PPC Tips Written by 1

Although I have already made an article highlighting 4 Mistakes To Not Make In PPC, I feel four is simply not enough (hence this article)! The fact is that there are, potentially, hundreds of mistakes an advertiser of PPC and Google AdWords can make. Some might be obvious and no-brainers while others you may not have even known about until now. For this reason, here are three additional mistakes that are commonly made in pay per click advertising and Google AdWords.

3 Common Mistakes Made In Google AdWords

 

Search Campaigns on Display Networks

Most people will not even realise this that search campaigns and display campaigns are entirely different things. A search campaign will be running adverts above the organic search results on Google while the display campaigns will have adverts appearing on publisher websites in advertising boxes that use Google Adsense. For this reason, how you optimise the advert and the campaign generally will be very different since the two types of campaigns are appearing in different locations, with sizes and, potentially, different colours and fonts.

A mistake that is commonly made is that advertisers run campaigns that are designed for search results but mistakenly have the campaign also run on display networks. Google wants as much coverage as possible hence why they enable both networks for campaigns. There is a simply solution to this, though: deselect display network for your search campaign and vice versa.

 

 

Experimenting with More than One Variable

If you stay up to date with my articles on PPC.org, you will get the general idea that I like the idea of experimenting in PPC to improve a campaign. You could look at hundreds of articles online telling you how to best make a PPC campaign. But, at the end of the day, they are usually too vague to apply specifically to just your campaign. When you want to improve your campaign, the best thing to do is set some of your budget aside to experiment. Through experiment, you can monitor results to see how changing one variable at a time changes the performance of your campaign. A mistake to not make, though, is changing more than one variable at a time. If you change two or more variables at a time and the performance of your campaign changes, how do you know exactly which variable you changed caused this or, if not, both?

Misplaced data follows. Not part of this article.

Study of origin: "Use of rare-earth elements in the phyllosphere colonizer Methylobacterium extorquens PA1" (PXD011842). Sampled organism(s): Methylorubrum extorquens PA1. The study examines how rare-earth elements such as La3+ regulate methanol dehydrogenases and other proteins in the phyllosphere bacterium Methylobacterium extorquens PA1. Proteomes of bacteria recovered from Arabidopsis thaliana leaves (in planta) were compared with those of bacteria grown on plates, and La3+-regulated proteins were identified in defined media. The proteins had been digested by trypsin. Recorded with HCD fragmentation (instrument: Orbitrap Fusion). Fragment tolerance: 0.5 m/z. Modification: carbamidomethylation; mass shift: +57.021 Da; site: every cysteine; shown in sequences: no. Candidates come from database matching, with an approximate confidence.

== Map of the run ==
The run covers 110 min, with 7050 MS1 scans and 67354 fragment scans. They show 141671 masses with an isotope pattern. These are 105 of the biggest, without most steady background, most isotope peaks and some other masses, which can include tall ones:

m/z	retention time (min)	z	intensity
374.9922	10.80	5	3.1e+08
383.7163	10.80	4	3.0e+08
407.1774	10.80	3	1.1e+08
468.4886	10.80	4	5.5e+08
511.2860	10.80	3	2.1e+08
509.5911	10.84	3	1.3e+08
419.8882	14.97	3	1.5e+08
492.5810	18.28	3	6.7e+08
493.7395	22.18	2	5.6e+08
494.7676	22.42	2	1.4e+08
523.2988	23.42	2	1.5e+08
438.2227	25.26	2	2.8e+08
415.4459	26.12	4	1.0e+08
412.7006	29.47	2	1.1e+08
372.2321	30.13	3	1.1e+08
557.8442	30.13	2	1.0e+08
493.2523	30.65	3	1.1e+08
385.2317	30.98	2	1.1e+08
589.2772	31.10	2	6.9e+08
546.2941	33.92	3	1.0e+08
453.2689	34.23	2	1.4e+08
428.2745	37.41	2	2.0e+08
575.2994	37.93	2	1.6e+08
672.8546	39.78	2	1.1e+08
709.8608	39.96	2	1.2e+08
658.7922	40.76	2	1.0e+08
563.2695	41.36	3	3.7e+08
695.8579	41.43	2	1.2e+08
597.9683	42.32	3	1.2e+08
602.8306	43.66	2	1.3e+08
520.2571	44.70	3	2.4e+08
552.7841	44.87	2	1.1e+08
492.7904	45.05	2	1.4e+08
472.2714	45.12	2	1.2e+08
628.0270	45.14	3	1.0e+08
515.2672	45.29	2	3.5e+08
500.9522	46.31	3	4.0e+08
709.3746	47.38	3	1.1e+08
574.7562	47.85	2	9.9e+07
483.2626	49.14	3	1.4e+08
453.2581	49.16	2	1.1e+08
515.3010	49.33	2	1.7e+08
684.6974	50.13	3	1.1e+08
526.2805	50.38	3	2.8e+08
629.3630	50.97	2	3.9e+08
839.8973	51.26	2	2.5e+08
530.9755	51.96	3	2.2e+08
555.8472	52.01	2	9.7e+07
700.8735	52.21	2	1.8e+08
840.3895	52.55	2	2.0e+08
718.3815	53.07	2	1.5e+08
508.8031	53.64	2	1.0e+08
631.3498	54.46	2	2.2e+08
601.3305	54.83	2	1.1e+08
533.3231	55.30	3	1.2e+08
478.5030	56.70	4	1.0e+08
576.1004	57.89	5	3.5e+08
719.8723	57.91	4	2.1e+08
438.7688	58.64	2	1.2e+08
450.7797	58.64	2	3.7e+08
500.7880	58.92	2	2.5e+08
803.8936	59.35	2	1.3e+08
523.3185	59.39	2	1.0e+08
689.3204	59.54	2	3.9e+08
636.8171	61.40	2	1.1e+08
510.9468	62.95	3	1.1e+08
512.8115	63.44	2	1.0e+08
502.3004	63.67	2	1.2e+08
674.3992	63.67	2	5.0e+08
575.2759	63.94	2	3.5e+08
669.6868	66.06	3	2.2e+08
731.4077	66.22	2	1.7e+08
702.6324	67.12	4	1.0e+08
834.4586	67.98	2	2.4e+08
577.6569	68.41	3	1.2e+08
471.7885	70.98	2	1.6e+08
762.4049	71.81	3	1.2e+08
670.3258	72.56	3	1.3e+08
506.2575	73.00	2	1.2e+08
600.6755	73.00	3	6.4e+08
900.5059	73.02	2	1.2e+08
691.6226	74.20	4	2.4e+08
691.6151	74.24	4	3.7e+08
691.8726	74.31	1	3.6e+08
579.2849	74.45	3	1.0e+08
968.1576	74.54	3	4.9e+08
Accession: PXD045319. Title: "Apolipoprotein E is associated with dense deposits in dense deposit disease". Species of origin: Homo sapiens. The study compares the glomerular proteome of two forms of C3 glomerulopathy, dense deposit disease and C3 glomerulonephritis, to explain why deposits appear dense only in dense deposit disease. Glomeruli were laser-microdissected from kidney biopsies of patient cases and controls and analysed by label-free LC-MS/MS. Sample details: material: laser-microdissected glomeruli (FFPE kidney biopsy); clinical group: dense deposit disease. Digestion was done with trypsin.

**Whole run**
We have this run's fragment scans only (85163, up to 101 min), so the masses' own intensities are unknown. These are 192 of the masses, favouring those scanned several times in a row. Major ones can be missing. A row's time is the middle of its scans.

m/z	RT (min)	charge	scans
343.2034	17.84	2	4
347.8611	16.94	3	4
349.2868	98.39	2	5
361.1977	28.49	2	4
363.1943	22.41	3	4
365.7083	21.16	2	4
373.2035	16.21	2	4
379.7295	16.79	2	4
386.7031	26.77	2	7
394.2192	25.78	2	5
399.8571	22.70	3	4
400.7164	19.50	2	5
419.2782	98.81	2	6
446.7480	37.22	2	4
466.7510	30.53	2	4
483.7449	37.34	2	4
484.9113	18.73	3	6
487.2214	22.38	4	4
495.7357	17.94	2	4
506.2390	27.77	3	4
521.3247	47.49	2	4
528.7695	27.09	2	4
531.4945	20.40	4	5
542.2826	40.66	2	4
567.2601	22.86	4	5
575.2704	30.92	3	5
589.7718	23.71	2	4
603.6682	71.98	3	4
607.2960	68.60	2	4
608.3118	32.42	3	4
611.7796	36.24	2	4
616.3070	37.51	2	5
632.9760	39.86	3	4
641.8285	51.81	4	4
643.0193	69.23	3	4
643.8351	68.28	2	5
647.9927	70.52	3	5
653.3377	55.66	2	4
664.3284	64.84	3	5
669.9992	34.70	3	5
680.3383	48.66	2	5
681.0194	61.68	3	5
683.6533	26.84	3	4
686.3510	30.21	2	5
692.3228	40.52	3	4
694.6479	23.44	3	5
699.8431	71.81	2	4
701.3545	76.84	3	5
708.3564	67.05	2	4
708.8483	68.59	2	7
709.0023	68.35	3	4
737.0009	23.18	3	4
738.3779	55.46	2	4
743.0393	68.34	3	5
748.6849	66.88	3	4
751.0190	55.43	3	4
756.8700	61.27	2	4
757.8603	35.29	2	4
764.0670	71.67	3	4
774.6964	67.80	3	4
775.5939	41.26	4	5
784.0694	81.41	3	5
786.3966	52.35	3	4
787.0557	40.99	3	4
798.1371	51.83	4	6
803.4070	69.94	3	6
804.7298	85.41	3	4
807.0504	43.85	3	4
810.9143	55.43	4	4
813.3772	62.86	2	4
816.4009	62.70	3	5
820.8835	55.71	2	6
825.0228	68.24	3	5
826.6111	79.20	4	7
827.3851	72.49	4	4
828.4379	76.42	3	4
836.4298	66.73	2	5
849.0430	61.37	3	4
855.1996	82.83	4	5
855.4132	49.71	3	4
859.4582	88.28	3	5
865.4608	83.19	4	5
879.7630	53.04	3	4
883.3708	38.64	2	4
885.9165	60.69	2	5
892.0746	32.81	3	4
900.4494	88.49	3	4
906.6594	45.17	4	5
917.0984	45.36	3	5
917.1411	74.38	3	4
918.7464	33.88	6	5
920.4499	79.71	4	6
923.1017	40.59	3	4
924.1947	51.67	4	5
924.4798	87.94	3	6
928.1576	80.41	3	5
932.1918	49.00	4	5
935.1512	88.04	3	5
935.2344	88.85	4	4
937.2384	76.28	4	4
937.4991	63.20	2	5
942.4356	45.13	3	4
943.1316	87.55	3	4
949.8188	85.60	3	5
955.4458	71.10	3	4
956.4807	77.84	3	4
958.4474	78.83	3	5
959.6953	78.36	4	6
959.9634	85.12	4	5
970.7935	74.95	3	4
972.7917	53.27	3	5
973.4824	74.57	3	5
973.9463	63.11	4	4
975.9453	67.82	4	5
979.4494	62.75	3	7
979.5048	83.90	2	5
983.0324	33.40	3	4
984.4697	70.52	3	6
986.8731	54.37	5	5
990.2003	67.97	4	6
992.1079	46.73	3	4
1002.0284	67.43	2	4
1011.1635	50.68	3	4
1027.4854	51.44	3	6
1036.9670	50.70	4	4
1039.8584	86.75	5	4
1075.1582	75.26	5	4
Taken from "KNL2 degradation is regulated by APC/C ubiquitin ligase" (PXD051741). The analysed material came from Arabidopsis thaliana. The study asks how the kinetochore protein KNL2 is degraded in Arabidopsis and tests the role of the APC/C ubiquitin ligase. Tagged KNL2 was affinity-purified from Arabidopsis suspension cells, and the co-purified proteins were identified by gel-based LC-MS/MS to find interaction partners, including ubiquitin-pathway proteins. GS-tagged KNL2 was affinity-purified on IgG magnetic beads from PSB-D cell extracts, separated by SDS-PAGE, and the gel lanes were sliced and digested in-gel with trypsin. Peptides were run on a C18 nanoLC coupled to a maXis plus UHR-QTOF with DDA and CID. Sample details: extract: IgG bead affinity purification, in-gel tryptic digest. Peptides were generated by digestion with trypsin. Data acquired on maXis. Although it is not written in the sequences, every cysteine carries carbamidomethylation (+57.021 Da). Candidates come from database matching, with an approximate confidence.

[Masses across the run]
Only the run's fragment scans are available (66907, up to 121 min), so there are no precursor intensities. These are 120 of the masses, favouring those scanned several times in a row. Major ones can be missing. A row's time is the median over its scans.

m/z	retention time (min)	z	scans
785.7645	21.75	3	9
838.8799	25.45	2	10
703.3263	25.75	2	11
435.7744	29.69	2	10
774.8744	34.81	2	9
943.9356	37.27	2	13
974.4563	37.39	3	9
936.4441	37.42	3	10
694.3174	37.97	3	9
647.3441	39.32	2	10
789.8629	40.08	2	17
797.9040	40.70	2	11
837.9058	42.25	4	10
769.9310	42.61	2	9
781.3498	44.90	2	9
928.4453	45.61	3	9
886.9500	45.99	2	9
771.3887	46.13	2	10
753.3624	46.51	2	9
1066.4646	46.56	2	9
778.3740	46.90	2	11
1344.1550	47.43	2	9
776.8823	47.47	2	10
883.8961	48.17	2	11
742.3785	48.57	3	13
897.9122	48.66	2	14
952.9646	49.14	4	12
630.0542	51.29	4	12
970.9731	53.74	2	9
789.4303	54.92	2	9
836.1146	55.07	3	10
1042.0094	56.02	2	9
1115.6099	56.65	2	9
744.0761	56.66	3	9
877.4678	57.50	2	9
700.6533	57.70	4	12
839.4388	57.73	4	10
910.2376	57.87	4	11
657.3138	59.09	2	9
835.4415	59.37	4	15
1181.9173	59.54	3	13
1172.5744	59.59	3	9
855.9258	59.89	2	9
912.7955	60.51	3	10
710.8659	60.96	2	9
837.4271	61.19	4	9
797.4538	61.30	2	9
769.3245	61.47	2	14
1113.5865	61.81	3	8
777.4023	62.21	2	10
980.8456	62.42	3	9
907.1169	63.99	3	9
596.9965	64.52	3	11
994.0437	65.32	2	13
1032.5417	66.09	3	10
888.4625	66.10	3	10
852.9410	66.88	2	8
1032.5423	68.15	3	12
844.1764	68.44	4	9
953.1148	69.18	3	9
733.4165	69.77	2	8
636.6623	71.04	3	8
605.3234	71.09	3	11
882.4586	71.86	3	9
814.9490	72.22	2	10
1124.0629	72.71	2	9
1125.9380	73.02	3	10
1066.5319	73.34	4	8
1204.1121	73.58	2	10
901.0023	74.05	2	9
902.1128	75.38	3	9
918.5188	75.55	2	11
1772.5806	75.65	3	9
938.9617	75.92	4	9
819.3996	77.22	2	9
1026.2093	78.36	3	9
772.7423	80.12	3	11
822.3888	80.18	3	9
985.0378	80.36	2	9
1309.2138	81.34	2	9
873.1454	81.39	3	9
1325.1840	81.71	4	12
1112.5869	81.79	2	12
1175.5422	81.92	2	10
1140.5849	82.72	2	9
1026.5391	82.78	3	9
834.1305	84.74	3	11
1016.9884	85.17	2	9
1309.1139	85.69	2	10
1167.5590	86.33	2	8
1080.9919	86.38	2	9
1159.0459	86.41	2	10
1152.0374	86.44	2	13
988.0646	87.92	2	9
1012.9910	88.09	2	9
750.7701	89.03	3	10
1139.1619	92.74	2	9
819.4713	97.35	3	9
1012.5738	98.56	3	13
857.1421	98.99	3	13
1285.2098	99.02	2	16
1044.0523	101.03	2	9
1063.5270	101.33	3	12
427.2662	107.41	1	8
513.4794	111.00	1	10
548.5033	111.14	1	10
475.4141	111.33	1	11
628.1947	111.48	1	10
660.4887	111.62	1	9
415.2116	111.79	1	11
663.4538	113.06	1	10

Bidding For Top Spot

When it comes to wanting the best results, there is a general stereotype that the higher your paid search advert is ranked, the more success you will get. I can kind of see the logic in this. The problem is that this is not always the case – many campaigns do just as well not at top #1 spot on paid advertising because they will usually have a much lower CPC which means more traffic for their money.

I am not saying you should never aim for #1 spot. Just be careful not to get into a bidding war for #1 spot because if you do you will find your budget will drain far too quickly due to the high CPC you have adopted which potentially is not worth the income of traffic.

After completing a Masters degree in Automotive Engineering with Motorsport, Will moved on to work at McLaren. He created AskWillOnline.com back in 2010 to help students revise and bloggers make money developing himself into an expert in PPC, blogging, SEO, and online marketing. He now runs others websites such as PoemAnalysis.com and RestoringMamods.com. You can follow him @willGreeny.

Share your comment 1 responseTO 3 Common Mistakes Made In Google AdWords.
  • Reply
    on 1 Jul 15 at 21:48 pm

    Great points here, Will. I see your bio says you’re located in England – I’d definitely be interested in seeing how Google Ad Words differ from here (in the USA) to over there. As in, are there different regulations, different options, different guidelines, etc…? Anyway, a point you brought up which I think is really screwed up by a lot of online advertisers is number 2: “A mistake to not make, though, is changing more than one variable at a time.”

    This is the essence of a split test. In a split test, you change only one variable at a time. After you determine which variable in the split test performed better, then you move forward with the ‘winner’ and split test it again with a different variable. I can’t tell you how many times I’ve seen advertisers fudge this up and ultimately not know what works for them. This is a great fundamental you’re preaching in this blog – good write up.

Share your comment

Your email is never published or shared.

You may use these HTML tags and attributes:
<a href="" title="" rel=""> <abbr title=""> <acronym title=""> <b> <blockquote cite=""> <cite> <code> <del datetime=""> <em> <i> <q cite=""> <s> <strike> <strong>
*

*